5 Indigenous North Americans carrying on healing traditions

An article by our partners Anima Mundi Herbals

In Albuquerque, New Mexico, traditional healer Tonita Gonzales operates Tonatzin Traditional Healing and a temazcal (Mexican sweat lodge) that caught the attention of local news radio KUNM 89.9FM. With diplomas from American University and continued studies of traditional medicine at the Universidad Autónoma de Morelos and Centro de Desarrollo Humano Hacia La Comunidad, her collaborative community educational and indigenous healing practices aim to balance mind, body and spirit, and to heal generational trauma with generational gifts. Gonzales believes that healthy individuals are the result of healthy communities and has worked closely with numerous curanderos internationally. Learn more about Tonita’s offerings rooted in ancestral knowledge here.

Nomtipom Wintu ethnobotanist and certified medical herbalist Sage LaPena is on a mission to preserve and pass on the Native uses of medicinal plants. She’s invested in sharing knowledge about both native and introduced plants, as well as Traditional Ecological Knowledge related to these herbal allies. In this video co-produced by KCETLink Media Group and the Autry Museum, LaPena calls into question what happens when the traditional medicinal practices of Native communities become introduced to popular culture. One result is limited access (or a lack of access altogether) by the very Native communities who need them most.

In 2018, YES! Magazine reported Rhonda Grantham of the Cowlitz tribe, midwife and herbalist, and other healers under the umbrella of the Canoe Journey Herbalists, set their sights on decolonizing herbalism. Their bus (a mobile healing center) was once a kitchen, then a treatment center at the Standing Rock water protector camps. It eventually lent its services to over 100 canoes from more than 70 tribes on a two-week canoe journey along the Pacific coast of Washington and Canada. Grantham told YES! Magazine, “The dynamic of the herb world is being appropriated by White herbalists who have land on which to harvest and money to pay for classes and conferences on herbalism.” Grantham and her peers intend to teach people how to sustainably harvest plants via indigenous-centered and -led principles. Read more about Grantham and the radical pharmacy on wheels here.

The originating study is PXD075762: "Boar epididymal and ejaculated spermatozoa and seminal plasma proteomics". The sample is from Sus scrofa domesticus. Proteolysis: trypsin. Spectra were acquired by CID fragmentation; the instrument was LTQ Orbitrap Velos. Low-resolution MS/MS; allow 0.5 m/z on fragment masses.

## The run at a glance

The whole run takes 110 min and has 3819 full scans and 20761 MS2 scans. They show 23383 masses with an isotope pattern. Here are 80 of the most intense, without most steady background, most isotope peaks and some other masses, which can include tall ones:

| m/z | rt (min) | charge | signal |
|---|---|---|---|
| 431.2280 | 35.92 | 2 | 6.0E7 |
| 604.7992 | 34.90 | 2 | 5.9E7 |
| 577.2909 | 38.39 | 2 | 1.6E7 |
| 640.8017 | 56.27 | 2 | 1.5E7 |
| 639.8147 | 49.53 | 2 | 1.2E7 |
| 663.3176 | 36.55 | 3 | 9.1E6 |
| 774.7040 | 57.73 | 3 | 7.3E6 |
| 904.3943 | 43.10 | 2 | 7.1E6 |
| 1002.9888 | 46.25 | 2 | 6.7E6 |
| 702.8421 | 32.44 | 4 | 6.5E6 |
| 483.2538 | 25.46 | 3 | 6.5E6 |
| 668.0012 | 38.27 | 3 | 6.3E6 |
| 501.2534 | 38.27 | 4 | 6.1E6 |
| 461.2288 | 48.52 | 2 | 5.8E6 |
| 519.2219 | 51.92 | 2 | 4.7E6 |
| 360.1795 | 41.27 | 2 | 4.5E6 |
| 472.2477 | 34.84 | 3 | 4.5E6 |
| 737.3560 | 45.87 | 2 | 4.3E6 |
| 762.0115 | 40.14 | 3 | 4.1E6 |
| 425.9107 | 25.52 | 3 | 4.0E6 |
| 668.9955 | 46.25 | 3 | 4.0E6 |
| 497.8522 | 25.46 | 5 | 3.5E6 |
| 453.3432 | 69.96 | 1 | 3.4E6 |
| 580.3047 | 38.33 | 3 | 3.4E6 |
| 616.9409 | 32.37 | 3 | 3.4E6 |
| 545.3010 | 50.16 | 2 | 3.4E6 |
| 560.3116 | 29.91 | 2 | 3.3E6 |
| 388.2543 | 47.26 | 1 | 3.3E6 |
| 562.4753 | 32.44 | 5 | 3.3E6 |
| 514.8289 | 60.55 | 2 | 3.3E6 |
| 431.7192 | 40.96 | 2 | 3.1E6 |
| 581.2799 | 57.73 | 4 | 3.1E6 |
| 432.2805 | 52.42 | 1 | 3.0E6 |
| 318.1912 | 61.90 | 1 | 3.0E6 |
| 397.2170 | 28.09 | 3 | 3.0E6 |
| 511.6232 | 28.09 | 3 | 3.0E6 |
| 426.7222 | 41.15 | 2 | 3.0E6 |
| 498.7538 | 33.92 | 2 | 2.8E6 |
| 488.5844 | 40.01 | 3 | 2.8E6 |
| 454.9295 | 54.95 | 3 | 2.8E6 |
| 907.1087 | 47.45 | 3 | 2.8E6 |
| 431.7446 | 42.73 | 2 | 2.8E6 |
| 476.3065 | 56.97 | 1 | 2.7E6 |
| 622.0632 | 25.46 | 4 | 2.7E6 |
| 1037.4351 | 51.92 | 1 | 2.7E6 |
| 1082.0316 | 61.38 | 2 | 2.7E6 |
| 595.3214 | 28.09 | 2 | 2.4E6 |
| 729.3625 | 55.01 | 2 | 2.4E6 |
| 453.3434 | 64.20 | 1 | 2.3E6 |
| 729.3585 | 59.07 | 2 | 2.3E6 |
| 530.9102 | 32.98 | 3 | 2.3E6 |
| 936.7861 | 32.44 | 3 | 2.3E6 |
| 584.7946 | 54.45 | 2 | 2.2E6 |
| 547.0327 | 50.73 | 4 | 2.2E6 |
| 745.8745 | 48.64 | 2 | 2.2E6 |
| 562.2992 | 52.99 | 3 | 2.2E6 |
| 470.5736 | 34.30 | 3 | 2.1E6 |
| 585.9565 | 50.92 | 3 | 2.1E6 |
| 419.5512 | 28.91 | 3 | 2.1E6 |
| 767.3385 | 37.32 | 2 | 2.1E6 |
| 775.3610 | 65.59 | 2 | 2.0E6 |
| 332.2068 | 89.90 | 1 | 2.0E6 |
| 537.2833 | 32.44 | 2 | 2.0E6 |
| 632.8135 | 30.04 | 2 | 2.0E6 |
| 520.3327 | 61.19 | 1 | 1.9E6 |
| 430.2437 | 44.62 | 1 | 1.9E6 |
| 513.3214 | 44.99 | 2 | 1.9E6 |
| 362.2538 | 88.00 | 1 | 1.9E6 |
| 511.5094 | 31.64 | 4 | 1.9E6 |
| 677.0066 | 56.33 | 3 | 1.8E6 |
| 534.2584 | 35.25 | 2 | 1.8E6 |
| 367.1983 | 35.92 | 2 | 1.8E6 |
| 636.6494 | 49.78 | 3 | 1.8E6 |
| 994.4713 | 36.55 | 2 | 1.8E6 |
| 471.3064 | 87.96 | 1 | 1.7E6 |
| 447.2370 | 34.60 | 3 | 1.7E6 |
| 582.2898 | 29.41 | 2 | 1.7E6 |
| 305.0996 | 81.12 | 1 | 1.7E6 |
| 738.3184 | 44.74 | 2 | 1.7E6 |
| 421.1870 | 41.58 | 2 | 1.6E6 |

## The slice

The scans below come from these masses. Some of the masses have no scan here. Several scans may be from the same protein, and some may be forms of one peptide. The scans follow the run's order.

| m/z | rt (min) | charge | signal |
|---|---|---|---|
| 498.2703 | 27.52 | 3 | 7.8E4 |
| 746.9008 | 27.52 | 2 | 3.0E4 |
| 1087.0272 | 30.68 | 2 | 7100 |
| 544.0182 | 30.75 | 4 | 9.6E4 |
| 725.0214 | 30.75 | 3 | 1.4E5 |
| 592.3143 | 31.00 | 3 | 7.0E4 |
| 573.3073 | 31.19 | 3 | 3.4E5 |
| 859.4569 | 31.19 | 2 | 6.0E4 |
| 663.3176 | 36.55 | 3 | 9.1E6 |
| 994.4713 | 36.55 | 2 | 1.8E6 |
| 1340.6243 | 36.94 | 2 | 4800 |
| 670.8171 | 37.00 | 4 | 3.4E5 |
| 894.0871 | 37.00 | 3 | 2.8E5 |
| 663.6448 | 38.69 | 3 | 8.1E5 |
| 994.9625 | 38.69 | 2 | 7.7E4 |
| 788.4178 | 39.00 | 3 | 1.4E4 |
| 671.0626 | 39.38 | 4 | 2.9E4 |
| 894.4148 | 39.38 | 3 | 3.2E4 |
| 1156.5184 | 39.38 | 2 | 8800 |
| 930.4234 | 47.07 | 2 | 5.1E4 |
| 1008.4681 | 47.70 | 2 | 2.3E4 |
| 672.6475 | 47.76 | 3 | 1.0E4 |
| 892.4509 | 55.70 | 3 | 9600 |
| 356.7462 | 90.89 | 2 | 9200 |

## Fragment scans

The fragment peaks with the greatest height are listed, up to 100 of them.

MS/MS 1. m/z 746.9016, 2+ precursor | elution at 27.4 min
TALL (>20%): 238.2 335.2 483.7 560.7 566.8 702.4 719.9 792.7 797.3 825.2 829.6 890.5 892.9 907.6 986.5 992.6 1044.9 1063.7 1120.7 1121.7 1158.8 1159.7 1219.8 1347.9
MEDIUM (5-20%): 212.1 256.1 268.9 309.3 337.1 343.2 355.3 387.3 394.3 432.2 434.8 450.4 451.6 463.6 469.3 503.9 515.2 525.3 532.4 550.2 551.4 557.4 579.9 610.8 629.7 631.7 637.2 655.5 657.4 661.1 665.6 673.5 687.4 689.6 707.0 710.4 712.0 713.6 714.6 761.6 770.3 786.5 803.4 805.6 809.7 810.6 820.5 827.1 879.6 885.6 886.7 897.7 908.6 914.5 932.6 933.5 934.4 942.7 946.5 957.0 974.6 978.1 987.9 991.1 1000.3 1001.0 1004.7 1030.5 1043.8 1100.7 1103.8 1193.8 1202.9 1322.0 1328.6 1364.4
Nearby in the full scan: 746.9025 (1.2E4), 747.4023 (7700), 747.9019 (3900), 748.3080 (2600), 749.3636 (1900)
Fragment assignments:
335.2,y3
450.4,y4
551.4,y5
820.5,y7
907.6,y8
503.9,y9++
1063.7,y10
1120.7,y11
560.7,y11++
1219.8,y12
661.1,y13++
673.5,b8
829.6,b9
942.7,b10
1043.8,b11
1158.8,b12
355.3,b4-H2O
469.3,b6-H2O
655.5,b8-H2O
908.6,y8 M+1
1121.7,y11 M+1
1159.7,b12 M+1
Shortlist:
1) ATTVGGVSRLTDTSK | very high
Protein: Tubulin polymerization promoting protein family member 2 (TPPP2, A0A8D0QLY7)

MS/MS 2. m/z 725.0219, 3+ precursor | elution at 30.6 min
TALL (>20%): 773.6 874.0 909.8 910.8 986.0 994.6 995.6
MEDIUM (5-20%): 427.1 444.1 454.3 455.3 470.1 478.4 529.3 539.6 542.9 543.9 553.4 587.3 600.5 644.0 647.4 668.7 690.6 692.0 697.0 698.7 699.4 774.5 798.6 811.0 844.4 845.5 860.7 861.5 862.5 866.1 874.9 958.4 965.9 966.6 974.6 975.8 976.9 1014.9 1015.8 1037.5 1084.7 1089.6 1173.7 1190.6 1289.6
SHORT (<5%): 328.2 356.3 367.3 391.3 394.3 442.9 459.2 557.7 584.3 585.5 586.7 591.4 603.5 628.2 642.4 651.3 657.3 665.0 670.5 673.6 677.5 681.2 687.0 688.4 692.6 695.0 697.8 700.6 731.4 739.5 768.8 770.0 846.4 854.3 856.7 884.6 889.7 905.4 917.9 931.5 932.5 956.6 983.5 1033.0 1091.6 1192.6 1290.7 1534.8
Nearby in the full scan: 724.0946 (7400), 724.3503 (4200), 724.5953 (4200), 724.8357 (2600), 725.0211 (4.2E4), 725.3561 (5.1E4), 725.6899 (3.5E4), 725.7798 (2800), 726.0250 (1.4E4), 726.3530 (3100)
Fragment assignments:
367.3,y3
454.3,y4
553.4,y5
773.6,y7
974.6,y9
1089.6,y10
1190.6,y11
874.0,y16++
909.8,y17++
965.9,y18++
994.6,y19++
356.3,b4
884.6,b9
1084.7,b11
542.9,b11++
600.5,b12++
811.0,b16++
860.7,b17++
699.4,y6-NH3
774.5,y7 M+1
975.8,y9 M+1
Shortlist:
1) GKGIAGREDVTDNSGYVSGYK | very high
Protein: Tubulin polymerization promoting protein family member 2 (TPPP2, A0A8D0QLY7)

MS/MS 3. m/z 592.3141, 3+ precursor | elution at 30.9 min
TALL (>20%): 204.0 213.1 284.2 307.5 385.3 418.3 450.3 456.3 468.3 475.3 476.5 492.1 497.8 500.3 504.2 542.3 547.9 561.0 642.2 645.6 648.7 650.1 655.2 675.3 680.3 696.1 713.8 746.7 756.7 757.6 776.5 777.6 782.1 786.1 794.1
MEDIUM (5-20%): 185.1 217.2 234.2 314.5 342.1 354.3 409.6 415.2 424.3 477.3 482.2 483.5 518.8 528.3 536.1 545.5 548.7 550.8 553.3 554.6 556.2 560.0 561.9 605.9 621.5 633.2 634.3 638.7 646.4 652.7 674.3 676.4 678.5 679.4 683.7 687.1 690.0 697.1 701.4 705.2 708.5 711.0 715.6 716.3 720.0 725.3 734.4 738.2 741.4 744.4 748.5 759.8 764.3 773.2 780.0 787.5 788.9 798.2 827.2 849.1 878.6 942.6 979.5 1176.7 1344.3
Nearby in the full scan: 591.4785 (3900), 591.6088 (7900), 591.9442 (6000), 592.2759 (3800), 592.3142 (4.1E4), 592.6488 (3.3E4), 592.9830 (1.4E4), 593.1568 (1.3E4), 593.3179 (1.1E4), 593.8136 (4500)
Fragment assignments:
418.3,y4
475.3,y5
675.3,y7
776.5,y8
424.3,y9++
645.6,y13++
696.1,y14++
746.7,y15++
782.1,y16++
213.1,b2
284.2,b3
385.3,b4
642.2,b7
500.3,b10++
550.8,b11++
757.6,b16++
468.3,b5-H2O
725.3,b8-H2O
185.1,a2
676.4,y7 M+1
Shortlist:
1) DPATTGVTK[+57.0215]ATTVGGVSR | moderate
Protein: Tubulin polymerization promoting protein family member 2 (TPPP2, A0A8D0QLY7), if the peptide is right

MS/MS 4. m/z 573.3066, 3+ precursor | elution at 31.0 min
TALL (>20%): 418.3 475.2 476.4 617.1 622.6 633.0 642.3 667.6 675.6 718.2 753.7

Linda Black Elk may lecture at the North Dakotan tribal university Sitting Bull College, but she humbly describes herself as a “nerdy indigenous ethnobotanist”. Counting 30,000+ followers on her social networks, she is wholly determined to make indigenous healing accessible to more people. Her local clinic, inspired by a pop-up medical camp that ran from 2016-17 under her leadership at the Standing Rock Sioux Reservation protests, is just one example of her determination to fulfill that mission. Balancing science and indigenous wisdom, she’s also married to one of Black Elk’s great-grandsons. The Oglala Lakota medicine man was largely revered and his legacy documented in Black Elk Speaks (1932).

Native to the Choctaw community, Brit Reed is now being celebrated for her work as a cook, teacher, farmer, historian, and Indigenous foodways and food sovereignty advocate, though none of the above was in her plans when she left culinary school at age 29. Her academic theorizing gave her pause: “I should stop this theorizing about all these things,” Reed told Bon Appétit magazine she thought to herself, before resolving to get her hands dirty. Post-culinary school, she joined I-Collective, the group of Indigenous chefs and activists behind the multimedia cookbook project, A Gathering Basket (linked in our reading list below). You can read more about Reed and her dynamic peers here and here.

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